Organisations AfriForum and Solidarity are proceeding with the preparation of court papers against Cogta Minister Nkosazana Dlamini-Zuma over the government’s implementation plan for COVID-19 vaccines.
This comes after the minister apparently failed to respond to a letter of demand that was issued to her by the two organisations on 13 January.
According to AfriForum, Dlamini-Zuma had more than enough time to provide answers to the two organisations regarding the government’s vaccine implementation plan and this leaves them with no choice but to go to court.
‘A GOVERNMENT INCAPABLE OF TRANSPARENCY CANNOT BE GIVEN THE BENEFIT OF THE DOUBT’
Campaign Officer for Strategy and Content at AfriForum Ernst van Zyl said the government’s non-disclosure of information is further proof why it cannot be trusted with the purchasing and distribution of COVID-19 vaccines.
“A government incapable of demonstrating basic transparency on matters of such a serious nature cannot be given the benefit of the doubt,” said Van Zyl.
According to Solidarity, the current implementation plan comes down to nationalising the distribution and administration of the COVID-19 vaccine.
“There is no clarity on the roll-out of the government’s so-called vaccine plan at the moment. It is also not clear why Drs Dlamini-Zuma and Mkhize have the power to prohibit anyone but the state to procure vaccines,” said head of the Solidarity Research Institute Connie Mulder.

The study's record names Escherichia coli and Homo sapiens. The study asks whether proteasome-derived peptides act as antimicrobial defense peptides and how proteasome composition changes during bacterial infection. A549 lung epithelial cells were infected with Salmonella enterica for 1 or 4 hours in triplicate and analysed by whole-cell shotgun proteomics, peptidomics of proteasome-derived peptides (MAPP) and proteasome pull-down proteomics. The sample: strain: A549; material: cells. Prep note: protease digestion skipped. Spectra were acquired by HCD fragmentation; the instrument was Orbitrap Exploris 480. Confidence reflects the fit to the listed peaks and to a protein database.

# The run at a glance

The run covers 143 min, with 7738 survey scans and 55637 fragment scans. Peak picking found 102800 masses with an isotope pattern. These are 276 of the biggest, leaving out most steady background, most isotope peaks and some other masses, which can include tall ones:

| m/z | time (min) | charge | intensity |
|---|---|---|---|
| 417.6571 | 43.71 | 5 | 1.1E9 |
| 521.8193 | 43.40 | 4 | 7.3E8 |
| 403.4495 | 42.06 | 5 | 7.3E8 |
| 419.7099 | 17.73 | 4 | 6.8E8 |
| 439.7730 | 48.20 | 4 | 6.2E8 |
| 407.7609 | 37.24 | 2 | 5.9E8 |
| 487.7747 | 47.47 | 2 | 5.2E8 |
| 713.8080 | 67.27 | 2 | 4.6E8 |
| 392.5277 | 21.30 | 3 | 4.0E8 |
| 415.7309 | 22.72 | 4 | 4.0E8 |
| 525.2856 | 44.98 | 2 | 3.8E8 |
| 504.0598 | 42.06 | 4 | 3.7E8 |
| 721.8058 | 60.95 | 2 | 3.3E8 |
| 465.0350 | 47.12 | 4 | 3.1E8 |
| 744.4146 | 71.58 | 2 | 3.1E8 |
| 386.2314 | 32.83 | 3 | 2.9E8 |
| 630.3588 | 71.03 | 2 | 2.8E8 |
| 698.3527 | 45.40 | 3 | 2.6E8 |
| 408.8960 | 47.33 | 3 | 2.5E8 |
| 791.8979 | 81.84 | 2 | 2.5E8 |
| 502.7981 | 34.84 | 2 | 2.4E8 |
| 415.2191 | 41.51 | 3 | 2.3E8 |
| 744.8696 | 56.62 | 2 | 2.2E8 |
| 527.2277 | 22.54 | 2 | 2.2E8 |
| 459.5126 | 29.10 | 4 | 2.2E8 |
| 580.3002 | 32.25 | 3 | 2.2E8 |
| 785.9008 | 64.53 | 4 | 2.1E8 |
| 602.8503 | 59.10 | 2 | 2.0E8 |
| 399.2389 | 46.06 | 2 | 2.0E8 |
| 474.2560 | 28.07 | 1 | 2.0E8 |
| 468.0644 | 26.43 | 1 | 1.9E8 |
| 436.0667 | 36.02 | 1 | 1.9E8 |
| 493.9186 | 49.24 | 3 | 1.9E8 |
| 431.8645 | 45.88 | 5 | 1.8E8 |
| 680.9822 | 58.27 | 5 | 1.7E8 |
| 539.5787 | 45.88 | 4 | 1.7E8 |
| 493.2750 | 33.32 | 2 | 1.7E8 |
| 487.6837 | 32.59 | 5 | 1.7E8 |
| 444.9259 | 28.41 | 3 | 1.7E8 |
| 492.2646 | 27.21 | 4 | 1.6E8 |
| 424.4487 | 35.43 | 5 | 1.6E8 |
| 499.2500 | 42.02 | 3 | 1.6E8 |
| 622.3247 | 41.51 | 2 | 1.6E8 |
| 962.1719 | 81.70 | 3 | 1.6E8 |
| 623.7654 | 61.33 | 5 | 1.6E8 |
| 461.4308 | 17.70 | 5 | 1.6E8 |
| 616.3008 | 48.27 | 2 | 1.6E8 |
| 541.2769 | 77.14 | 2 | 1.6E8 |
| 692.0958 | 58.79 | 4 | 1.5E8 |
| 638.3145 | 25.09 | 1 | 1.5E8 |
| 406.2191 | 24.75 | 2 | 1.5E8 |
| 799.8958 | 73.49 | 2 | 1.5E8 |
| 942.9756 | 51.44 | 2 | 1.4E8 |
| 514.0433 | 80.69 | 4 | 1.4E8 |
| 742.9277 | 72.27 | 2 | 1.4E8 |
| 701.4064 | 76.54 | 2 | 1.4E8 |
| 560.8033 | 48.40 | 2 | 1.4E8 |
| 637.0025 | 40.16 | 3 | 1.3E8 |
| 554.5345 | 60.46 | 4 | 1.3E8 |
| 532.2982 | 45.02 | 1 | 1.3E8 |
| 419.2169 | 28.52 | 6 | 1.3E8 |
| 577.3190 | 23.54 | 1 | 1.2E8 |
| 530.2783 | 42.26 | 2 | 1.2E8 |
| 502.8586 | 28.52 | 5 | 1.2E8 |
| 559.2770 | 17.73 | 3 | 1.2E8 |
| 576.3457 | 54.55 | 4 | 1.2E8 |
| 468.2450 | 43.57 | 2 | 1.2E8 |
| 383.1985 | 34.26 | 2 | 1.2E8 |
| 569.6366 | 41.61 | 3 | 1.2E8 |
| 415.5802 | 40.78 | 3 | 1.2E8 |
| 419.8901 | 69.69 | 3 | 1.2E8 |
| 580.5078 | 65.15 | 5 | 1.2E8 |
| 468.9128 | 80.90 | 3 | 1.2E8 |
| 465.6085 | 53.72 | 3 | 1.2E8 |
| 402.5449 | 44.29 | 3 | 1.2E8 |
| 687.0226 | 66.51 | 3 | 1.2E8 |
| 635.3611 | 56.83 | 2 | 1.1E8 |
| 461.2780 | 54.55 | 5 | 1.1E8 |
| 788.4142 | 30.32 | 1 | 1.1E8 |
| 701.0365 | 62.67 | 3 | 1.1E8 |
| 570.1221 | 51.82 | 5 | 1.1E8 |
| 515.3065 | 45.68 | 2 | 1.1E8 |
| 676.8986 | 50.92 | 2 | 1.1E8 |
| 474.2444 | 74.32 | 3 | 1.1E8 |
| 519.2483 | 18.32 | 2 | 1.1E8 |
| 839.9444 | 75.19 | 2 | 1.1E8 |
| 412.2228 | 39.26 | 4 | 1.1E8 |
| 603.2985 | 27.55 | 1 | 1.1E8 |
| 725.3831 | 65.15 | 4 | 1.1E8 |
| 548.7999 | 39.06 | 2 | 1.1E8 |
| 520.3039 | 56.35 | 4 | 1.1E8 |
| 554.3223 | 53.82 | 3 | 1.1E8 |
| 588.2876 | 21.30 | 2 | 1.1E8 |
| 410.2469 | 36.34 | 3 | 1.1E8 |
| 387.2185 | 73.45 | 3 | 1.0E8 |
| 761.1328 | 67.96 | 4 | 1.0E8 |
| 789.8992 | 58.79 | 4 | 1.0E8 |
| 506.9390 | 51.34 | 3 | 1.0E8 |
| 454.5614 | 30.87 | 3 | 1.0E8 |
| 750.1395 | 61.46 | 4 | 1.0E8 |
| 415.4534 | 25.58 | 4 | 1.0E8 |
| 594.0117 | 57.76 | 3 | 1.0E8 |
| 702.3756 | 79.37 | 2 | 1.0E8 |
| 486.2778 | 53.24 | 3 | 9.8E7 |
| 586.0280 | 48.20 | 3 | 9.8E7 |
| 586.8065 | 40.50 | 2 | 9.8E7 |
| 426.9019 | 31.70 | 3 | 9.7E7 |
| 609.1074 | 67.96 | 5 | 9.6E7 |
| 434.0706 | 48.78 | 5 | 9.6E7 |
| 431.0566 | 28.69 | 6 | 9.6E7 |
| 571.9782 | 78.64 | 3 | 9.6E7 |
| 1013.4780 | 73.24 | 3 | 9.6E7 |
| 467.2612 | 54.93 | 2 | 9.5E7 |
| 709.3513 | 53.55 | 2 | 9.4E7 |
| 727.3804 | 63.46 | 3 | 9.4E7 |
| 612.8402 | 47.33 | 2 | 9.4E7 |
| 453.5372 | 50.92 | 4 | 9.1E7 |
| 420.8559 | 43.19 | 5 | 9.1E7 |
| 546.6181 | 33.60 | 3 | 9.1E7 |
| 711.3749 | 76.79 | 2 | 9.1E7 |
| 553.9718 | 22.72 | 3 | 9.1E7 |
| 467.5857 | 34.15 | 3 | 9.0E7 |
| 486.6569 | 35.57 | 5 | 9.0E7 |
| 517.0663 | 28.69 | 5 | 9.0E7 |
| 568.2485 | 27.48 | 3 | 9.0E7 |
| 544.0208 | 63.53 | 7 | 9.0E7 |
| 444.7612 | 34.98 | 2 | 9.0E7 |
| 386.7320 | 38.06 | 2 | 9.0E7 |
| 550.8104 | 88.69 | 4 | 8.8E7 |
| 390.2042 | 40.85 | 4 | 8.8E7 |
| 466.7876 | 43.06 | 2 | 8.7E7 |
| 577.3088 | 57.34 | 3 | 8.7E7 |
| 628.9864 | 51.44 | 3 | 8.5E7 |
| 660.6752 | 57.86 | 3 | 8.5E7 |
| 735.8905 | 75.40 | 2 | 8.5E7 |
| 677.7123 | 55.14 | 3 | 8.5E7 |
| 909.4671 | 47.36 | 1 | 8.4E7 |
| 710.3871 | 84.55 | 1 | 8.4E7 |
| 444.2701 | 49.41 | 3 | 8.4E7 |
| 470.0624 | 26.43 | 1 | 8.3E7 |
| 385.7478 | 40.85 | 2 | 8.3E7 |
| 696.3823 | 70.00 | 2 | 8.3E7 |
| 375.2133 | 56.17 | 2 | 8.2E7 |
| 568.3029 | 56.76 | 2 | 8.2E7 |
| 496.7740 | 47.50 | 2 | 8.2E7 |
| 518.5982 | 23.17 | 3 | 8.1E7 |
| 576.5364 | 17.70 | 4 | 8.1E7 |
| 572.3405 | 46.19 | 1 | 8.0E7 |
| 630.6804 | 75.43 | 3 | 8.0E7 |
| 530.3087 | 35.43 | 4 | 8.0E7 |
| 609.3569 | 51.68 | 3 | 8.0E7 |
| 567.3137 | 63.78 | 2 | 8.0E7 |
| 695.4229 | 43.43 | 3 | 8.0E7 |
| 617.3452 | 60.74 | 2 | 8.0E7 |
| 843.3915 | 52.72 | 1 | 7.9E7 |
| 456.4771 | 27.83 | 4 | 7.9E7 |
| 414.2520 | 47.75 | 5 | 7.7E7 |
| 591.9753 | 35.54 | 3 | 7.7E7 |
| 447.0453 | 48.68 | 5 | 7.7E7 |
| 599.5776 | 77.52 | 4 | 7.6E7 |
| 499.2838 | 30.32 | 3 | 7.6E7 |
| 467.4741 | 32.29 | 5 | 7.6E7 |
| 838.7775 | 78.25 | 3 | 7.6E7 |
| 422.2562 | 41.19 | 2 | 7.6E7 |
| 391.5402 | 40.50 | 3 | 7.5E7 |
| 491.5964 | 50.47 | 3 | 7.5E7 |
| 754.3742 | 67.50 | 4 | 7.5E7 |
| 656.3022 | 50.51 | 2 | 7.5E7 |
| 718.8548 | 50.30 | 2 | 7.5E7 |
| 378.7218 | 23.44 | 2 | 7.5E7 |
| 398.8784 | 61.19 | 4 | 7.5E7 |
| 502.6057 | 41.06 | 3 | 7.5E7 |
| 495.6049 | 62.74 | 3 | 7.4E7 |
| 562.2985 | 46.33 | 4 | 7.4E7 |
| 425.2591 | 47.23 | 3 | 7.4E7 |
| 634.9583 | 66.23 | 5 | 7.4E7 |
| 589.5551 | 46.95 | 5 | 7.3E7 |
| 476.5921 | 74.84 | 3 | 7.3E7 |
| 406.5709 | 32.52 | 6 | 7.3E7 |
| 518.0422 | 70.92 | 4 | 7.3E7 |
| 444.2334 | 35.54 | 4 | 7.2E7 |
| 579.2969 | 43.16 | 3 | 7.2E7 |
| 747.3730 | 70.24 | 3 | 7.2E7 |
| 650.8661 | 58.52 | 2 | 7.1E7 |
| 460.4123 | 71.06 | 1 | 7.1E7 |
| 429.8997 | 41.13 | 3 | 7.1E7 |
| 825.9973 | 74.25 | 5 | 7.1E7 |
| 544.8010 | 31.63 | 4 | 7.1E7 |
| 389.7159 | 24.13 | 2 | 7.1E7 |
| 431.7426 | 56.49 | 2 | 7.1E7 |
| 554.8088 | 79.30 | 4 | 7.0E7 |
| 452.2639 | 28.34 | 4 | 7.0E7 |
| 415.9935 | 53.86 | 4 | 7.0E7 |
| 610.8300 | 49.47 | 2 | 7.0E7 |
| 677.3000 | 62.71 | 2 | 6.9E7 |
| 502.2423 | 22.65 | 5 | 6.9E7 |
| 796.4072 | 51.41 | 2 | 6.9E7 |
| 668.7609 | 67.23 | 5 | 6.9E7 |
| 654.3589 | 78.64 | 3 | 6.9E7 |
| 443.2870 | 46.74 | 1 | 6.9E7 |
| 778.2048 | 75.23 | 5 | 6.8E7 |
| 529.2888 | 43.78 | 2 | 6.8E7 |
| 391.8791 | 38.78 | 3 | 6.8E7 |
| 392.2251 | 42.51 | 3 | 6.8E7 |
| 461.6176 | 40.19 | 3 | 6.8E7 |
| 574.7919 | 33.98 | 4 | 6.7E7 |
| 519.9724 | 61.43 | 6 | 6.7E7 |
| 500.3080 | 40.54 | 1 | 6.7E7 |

‘FORCED’ TO TAKE DLAMINI-ZUMA TO COURT
Mulder said it’s a shame that the ministers, including Dlamini-Zuma, did not see fit to provide answers about the roll-out of the vaccine.
“That is why we are now forced to take the case to court. In view of the mistrust in the government and their handling of the vaccine issue, exceptional transparency is now of utmost importance,” said Mulder.
“Nobody claims that the government should not be involved in the process too, but there is absolutely no reason why they must be the only institution involved in the process. Speed is now of the essence in a process that has already been hopelessly delayed for too long. We now need as many organisations, institutions and sectors as possible to be involved in the procurement and distribution of the vaccine,” Mulder said.
“It is absolute wishful thinking to try and tackle the vaccination programme alone. The government is clearly determined to fail, and we cannot stop that from happening. However, what we must do, is to stop them from preventing others from succeeding,” Mulder added.
Shortly after Western Cape Premier Alan Winde said the province would try to procure its own vaccines, the ANC in the Western Cape released a statement saying that he should focus on his job and leave the vaccine rollout to the health professionals and essentially, national government.
Western Cape leader of the ANC Cameron Dugmore said the following;
“I call on the Premier to leave the vaccination effort to the health professionals currently dealing with it. Don’t feel the need to appease DA leader John Steenhuisen: just do your job. You are much more effective when you ignore the DA’s petty politics.”
The South African reached out to the spokesperson for Dlamini-Zuma Mlungisi Mtshali, for comment regarding Afriforum and Solidarity’s actions, however, there was no response at the time of publication.